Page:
San Antonio, TX – A heartbroken mother is speaking out after her disabled teenage son was shot and killed by police, and she is questioning why the three officers who confronted the boy decided to use lethal force against him.
Dustin Castillo, 19, was killed after a confrontation with police officers who accused him of stealing a BMX bicycle from a local Target. Police Chief William McManus claimed that Castillo “evaded security and rode the bike on the Northwest Loop 410 highway, with three police cars in pursuit.”
The officers surrounded Castillo, and when he got off of the bike, McManus claimed that he pulled out a knife that was “certainly big enough to kill someone,” and then cut officer Paul Armendariz’ hand.
Armendariz responded by pulling out his gun and shooting Castillo in the abdomen, according to the chief. Castillo was pronounced dead at the scene.
“The officers did exactly what they were supposed to do,” McManus said.
However, while the San Antonio Police Department has yet to release any Body Camera footage from the incident, which occurred on Jan. 25, and they have also not produced any photos of the knife McManus claimed was “big enough to kill,” Castillo’s mother is now speaking out.
Peggy Sue Castillo told KENS5 News that because of his disabilities, her son was “slow to process information” and may not have understood why he was being chased, which made him “confused and scared” when he was confronted by police.
“He didn’t know how to read or write. He was only on a second-grade level. He was special needs. He had an intellectual disability,” Castillo said.
Castillo acknowledged that her son may not have done everything right, but she said she wishes the officers would have pushed for a non-lethal solution before taking his life.
“My son was at fault in some ways, he was, but at the same time, there always has to be other ways of doing things,” Castillo said. “I just wish that they would learn more about special need kids, because not every kid has a, shows a disability. Not everybody walks around with a wheelchair or a cane in their hand.”
Castillo also said that she does not believe the official story from police about what happened, and she believes that given her son’s small height and weight, the officers could have easily gained control of the situation by using a Taser to subdue him.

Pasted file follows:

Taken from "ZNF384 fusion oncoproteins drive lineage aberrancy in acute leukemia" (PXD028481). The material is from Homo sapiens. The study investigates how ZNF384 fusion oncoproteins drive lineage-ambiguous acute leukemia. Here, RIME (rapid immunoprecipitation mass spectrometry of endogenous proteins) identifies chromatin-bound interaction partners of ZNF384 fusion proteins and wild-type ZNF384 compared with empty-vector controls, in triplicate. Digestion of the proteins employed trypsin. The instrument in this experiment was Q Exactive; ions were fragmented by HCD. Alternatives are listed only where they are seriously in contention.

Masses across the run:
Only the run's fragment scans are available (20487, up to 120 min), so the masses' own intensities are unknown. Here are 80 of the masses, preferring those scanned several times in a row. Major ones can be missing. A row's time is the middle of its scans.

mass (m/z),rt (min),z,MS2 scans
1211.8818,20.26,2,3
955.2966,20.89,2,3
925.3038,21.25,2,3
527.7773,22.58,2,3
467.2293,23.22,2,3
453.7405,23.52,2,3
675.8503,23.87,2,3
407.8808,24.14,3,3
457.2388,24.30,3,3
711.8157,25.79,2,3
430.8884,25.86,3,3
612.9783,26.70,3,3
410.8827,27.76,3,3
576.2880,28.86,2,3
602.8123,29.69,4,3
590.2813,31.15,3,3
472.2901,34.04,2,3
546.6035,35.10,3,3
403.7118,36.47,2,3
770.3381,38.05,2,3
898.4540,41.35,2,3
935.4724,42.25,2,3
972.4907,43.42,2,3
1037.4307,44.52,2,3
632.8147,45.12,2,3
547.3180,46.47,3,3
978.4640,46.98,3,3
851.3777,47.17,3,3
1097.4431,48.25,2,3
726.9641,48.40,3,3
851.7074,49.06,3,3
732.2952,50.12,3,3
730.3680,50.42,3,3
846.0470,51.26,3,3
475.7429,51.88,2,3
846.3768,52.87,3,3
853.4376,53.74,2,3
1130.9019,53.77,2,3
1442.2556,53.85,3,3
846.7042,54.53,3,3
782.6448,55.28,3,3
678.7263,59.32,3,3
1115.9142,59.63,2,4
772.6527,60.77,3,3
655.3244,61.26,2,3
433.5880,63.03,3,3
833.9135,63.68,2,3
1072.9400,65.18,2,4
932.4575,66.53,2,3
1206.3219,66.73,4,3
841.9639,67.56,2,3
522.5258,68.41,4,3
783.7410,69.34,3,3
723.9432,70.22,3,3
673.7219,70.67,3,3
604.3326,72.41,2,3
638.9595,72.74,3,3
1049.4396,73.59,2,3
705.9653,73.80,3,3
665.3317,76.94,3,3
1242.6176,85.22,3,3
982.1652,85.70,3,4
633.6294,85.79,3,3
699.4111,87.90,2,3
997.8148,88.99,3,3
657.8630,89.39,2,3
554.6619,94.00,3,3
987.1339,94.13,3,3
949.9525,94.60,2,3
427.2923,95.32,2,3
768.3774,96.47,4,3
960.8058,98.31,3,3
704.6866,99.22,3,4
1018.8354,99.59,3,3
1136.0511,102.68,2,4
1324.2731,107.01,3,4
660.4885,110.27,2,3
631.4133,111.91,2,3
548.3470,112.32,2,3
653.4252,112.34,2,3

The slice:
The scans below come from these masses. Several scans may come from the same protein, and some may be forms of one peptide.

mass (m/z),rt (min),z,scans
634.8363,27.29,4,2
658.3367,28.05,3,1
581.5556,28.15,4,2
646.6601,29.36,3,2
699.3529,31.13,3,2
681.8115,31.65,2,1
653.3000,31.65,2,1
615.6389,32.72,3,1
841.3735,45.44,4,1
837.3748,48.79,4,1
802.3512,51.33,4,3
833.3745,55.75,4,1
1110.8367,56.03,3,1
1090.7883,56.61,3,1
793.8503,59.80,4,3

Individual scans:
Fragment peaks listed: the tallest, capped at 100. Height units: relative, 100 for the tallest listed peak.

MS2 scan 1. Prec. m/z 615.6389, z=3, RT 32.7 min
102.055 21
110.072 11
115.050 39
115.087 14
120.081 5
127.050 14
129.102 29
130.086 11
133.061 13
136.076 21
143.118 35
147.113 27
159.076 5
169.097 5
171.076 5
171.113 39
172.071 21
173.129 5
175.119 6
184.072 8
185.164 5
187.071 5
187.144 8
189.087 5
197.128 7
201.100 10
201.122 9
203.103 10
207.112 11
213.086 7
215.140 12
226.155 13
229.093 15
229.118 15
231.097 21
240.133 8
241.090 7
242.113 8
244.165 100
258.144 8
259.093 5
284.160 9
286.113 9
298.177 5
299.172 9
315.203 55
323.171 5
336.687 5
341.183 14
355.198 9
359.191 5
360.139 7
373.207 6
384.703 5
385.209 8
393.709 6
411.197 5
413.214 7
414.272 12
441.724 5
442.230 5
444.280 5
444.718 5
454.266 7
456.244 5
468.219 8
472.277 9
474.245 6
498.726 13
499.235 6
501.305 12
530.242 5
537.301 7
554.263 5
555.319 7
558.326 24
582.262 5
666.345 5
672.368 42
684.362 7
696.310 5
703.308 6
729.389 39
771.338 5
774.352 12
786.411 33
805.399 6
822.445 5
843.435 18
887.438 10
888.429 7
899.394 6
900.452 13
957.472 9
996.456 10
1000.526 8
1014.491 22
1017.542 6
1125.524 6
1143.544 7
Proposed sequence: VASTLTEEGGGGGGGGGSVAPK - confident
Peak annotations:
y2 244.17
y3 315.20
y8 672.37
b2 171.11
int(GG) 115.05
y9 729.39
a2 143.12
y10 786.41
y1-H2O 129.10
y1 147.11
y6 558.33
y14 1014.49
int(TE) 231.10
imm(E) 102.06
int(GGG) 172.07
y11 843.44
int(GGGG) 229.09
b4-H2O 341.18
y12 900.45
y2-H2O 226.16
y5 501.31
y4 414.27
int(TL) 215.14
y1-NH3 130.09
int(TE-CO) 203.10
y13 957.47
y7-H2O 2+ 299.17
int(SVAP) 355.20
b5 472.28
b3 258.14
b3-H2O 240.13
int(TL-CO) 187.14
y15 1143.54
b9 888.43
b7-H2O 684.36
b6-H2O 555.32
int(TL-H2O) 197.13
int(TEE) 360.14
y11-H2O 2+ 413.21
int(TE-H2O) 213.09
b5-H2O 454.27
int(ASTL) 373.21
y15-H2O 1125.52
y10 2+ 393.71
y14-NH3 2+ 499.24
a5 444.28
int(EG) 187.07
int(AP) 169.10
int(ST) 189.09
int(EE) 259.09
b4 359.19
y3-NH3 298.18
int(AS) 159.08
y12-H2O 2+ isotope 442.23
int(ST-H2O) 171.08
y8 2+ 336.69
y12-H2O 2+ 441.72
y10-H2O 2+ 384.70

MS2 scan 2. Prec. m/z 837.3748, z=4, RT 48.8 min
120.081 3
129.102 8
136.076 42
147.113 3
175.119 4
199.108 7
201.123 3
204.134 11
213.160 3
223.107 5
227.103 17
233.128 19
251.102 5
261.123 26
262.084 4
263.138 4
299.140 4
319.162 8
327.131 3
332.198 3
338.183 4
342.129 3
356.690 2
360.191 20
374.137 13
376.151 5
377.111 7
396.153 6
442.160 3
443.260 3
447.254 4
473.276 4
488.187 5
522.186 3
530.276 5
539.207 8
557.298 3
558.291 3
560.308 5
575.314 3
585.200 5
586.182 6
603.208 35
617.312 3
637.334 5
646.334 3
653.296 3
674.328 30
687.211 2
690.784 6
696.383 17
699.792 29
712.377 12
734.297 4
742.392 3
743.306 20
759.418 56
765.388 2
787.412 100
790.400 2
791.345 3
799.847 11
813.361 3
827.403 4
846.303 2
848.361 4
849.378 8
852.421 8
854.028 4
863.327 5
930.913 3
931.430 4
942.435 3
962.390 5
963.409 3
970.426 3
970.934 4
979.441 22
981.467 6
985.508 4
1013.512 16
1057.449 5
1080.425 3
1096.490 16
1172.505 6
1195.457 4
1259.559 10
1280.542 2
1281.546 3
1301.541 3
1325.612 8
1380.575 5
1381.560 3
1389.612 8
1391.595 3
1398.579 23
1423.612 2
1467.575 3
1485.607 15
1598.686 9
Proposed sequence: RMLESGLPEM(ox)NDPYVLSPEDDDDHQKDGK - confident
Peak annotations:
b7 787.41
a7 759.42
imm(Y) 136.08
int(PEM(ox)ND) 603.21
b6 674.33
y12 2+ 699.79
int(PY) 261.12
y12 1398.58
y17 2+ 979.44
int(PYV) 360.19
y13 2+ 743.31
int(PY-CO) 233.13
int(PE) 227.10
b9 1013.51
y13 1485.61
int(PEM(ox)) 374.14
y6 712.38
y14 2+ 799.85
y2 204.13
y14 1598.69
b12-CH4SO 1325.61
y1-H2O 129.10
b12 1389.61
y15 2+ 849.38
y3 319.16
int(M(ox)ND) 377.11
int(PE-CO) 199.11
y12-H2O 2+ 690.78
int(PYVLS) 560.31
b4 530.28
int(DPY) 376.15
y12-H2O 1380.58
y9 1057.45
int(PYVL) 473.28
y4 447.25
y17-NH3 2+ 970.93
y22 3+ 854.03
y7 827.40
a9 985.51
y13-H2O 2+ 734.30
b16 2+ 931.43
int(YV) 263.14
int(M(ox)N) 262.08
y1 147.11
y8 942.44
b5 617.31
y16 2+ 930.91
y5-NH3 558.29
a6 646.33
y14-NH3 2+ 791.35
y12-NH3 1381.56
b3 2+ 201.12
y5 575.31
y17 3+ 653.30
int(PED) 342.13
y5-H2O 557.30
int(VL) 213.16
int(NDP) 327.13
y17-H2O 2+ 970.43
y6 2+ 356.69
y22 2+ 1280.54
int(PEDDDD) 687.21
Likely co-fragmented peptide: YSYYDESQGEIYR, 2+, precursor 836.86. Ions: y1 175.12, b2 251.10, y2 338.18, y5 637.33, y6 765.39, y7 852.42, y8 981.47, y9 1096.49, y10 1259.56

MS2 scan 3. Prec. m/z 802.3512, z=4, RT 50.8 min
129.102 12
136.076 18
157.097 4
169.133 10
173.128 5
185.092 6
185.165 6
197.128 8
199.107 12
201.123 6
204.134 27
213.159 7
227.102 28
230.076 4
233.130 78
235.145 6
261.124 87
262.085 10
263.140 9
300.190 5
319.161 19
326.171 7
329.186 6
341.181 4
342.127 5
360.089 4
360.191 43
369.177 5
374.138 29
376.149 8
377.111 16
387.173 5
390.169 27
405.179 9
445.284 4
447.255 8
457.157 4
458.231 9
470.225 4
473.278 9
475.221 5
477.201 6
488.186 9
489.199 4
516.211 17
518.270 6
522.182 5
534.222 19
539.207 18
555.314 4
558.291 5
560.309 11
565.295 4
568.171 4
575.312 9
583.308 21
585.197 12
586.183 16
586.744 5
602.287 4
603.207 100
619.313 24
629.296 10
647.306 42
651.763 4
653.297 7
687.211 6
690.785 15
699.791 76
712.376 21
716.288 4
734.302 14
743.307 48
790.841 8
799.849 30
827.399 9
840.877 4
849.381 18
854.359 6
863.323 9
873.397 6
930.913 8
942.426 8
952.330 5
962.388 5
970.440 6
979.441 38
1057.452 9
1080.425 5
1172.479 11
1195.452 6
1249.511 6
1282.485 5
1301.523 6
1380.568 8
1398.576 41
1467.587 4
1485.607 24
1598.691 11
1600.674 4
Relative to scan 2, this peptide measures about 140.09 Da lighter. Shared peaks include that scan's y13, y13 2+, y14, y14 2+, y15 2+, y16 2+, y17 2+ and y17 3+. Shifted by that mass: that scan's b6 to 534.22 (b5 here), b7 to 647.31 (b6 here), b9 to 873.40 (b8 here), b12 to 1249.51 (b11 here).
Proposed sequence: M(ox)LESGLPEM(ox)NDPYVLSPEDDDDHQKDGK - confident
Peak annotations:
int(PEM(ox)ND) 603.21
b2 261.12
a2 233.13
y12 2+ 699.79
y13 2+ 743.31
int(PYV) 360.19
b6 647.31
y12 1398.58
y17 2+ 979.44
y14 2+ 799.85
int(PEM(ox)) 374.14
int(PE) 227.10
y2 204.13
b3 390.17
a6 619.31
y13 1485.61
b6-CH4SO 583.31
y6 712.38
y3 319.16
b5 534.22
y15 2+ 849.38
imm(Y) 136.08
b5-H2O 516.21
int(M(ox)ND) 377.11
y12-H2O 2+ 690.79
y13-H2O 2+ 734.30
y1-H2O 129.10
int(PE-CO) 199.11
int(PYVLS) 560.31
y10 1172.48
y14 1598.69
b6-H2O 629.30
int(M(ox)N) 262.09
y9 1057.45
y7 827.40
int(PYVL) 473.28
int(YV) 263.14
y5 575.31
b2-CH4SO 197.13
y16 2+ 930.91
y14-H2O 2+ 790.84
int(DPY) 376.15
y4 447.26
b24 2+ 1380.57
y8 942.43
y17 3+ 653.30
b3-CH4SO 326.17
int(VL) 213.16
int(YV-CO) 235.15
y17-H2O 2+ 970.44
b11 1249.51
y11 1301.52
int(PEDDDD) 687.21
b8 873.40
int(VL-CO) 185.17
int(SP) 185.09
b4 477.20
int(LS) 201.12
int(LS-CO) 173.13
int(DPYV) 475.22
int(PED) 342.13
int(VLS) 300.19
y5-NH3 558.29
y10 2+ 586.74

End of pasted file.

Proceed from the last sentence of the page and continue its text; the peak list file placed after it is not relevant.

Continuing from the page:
“To be shot twice is something I will never forget. Why didn’t they Taser him? My son was only 110 pounds. He was only 5’2″. You have three officers on the scene. You can’t tell me you couldn’t do something,” Castillo said.
Dustin Castillo was a Special Olympics athlete who graduated from high school last year and regularly volunteered with his church and at the local food bank. His mom said he had “a very special heart for everybody, no matter what,” and always thought of others.
Peggy Sue Castillo also told News 4 San Antonio that while police were confronting her son, she was stuck in the resulting traffic, and was discussing the back-up with two of her other sons on the phone.
“My oldest son was stuck in that traffic and my second oldest son was stuck in that traffic because we all called each other and we were all talking (about) how we were stuck in that traffic not knowing,” she said.
Castillo said that it was not until five days after the shooting that police contacted her to tell her that they had killed her son. She noted that this was strange considering the fact that Dustin was carrying his wallet at the time, which contained his identification and address.
SAPD Chief McManus’ declaration that the officers who killed Dustin Castillo “did exactly what they were supposed to do,” leaves questions about whether officer Armendariz will ever be held accountable for his actions. It also serves as a reminder that the department is still not working to help its officers better understand individuals with special needs.
“Knowing all those lights that were going on and I can see his confusion, could see him trying to figure it out, trying to see what was going on,” Peggy Sue Castillo said. “Was he stressed? Was he trying to process it? How fast was he processing? I don’t know.”